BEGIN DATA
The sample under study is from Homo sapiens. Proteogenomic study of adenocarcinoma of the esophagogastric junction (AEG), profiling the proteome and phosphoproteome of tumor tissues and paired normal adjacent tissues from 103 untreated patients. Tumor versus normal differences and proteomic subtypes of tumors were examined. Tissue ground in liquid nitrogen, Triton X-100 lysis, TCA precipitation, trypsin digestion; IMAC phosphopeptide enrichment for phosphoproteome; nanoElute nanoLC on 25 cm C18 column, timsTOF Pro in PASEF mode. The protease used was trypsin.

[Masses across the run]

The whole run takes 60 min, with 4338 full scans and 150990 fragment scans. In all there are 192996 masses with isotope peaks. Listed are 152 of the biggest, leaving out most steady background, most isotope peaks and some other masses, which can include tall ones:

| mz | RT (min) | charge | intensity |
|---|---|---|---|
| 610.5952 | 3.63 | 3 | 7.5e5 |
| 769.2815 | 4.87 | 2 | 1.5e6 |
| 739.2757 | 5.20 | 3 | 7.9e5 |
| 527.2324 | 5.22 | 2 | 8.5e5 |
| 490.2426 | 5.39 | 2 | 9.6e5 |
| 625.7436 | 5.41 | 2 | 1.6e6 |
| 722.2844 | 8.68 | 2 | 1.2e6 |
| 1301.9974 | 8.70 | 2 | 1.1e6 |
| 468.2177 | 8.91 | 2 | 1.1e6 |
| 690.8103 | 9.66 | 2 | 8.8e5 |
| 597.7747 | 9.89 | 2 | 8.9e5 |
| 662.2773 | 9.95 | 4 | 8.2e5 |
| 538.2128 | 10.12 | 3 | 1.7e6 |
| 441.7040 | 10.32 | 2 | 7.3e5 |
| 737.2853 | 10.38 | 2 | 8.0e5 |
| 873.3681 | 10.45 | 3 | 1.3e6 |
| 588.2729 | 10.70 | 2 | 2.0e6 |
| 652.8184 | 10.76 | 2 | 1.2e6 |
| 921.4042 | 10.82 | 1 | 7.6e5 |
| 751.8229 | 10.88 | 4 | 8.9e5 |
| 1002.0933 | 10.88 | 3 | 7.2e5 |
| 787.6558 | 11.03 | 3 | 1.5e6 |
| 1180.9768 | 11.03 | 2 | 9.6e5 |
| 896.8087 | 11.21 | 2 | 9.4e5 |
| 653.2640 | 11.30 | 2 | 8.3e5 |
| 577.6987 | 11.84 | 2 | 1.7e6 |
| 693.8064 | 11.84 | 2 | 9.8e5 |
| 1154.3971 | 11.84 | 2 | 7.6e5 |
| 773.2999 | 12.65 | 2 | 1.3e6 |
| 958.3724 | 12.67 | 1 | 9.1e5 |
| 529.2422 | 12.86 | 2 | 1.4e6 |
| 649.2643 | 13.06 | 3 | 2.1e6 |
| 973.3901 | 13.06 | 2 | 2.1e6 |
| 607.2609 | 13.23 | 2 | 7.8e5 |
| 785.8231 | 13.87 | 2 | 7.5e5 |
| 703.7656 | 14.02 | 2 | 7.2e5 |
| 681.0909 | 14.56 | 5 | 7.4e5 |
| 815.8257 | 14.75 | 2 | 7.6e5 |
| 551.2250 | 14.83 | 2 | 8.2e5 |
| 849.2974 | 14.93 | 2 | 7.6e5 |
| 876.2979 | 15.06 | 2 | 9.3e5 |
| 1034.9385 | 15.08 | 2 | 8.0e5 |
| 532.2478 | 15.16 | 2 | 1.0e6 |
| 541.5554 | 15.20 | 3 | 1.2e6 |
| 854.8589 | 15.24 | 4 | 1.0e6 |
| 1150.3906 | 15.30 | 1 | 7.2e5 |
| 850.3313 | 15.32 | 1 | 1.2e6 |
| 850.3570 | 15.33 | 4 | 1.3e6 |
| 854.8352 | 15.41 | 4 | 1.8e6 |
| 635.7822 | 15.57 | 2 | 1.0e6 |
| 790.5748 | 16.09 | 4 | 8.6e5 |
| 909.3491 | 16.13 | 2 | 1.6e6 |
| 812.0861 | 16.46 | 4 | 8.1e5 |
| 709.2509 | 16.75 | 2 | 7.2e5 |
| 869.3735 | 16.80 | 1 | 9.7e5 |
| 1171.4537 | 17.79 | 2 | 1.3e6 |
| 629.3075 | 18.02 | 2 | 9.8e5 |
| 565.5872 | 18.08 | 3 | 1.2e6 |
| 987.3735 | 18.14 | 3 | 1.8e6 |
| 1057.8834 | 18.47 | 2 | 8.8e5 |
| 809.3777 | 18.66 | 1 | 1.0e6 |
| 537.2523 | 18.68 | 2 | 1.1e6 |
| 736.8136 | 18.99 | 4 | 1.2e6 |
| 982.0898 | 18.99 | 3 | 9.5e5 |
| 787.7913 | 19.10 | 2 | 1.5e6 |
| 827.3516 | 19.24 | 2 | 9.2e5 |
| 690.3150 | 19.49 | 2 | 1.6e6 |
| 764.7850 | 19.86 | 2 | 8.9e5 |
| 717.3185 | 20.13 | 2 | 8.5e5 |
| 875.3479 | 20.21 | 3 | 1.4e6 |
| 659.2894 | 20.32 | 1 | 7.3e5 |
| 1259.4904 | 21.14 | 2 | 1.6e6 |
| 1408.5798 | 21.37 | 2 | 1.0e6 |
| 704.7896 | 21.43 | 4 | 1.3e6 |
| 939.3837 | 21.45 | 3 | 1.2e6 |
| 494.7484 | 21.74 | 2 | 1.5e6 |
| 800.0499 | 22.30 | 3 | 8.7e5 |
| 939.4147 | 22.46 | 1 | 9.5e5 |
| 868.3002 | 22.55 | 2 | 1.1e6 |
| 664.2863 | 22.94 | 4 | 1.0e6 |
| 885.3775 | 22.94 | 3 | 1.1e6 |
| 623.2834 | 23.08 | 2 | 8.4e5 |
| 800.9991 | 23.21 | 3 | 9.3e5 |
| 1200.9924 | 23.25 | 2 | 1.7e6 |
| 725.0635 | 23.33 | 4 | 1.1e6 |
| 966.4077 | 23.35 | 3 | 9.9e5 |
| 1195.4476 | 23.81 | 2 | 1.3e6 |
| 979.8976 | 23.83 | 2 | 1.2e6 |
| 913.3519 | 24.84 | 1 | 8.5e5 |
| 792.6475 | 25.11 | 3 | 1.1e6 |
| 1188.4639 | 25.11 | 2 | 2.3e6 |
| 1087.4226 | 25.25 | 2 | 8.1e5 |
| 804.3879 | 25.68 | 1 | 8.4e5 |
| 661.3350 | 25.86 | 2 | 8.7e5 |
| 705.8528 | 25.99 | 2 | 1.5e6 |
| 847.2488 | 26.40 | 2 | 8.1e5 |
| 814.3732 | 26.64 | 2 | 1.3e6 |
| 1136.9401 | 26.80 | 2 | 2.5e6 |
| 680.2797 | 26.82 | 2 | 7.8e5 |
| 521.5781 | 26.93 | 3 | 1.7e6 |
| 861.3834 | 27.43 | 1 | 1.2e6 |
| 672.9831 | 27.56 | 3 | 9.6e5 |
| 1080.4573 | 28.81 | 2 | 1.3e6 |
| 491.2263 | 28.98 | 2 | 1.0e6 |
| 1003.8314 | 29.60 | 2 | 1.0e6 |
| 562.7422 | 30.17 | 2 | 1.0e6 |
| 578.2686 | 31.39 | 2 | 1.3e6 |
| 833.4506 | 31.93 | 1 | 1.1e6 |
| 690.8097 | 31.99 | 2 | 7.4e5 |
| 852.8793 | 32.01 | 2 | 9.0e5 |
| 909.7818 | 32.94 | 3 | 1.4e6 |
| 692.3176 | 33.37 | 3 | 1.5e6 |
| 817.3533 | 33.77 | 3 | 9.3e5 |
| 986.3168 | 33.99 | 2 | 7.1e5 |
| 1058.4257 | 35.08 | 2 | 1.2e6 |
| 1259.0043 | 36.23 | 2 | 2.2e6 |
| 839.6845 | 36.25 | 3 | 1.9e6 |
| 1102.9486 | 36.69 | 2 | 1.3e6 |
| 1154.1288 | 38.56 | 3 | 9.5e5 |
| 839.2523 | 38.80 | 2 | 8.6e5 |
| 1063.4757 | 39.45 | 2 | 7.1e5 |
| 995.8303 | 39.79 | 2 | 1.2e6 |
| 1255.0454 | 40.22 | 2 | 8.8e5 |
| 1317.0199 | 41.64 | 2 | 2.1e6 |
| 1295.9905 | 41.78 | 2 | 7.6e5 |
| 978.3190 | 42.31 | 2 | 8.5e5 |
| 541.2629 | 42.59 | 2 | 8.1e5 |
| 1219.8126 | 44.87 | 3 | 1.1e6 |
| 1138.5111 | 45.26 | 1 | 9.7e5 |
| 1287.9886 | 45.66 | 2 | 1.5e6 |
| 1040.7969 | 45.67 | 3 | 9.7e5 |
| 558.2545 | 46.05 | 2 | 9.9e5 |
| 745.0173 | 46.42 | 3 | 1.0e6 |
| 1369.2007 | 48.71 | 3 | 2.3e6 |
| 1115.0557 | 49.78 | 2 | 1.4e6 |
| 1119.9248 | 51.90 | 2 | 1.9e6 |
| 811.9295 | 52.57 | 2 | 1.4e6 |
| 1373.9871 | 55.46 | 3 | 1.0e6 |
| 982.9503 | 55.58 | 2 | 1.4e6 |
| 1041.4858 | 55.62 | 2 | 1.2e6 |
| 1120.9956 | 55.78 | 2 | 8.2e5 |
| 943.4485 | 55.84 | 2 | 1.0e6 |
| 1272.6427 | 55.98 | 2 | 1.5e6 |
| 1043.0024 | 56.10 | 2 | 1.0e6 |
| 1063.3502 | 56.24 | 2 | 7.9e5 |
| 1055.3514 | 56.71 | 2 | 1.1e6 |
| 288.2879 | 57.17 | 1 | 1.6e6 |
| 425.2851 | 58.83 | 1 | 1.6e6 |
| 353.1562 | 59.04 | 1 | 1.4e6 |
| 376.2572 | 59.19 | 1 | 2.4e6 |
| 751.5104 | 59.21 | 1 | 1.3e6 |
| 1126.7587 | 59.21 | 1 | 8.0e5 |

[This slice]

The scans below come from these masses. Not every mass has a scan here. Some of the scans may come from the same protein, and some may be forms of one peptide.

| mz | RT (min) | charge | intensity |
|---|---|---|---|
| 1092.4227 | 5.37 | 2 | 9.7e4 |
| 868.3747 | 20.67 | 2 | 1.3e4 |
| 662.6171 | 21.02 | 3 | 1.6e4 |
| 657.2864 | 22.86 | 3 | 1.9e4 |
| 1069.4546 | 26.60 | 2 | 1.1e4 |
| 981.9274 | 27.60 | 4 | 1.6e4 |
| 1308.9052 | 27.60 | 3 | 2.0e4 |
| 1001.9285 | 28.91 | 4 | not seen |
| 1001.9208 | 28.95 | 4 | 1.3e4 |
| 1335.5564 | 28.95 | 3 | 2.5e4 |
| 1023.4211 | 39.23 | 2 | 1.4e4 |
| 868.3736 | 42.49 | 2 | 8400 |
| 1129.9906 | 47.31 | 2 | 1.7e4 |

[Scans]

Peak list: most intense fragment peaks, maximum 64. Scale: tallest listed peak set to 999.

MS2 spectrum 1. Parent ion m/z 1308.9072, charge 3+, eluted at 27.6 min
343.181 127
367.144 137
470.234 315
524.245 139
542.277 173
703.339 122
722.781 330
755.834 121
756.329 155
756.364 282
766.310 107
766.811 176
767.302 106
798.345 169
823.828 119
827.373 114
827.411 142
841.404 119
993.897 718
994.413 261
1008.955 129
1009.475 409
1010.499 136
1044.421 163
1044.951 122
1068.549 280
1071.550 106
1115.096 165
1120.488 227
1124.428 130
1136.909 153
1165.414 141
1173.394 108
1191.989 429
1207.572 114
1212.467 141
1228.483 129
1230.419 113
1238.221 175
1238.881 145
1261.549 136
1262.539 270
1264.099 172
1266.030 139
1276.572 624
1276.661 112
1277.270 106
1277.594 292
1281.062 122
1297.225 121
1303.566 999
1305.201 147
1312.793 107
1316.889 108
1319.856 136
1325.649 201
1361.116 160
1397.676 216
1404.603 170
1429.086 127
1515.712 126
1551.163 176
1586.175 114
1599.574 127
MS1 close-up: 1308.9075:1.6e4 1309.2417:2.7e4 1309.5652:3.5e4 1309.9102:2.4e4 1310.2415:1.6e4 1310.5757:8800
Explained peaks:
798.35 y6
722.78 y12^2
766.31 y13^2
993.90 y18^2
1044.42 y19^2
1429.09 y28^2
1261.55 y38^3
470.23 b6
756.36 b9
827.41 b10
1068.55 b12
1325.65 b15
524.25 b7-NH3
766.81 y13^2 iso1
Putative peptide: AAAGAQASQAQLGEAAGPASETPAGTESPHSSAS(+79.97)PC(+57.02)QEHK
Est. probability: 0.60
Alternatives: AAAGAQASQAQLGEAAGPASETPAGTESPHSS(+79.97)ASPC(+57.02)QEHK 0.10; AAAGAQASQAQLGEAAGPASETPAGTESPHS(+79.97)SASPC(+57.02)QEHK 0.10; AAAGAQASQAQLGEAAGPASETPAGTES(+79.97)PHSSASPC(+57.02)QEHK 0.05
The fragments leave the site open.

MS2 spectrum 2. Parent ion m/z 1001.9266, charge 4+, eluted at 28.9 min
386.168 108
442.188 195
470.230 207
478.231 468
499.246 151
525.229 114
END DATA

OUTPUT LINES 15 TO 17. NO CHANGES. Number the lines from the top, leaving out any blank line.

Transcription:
| 690.8103 | 9.66 | 2 | 8.8e5 |
| 597.7747 | 9.89 | 2 | 8.9e5 |
| 662.2773 | 9.95 | 4 | 8.2e5 |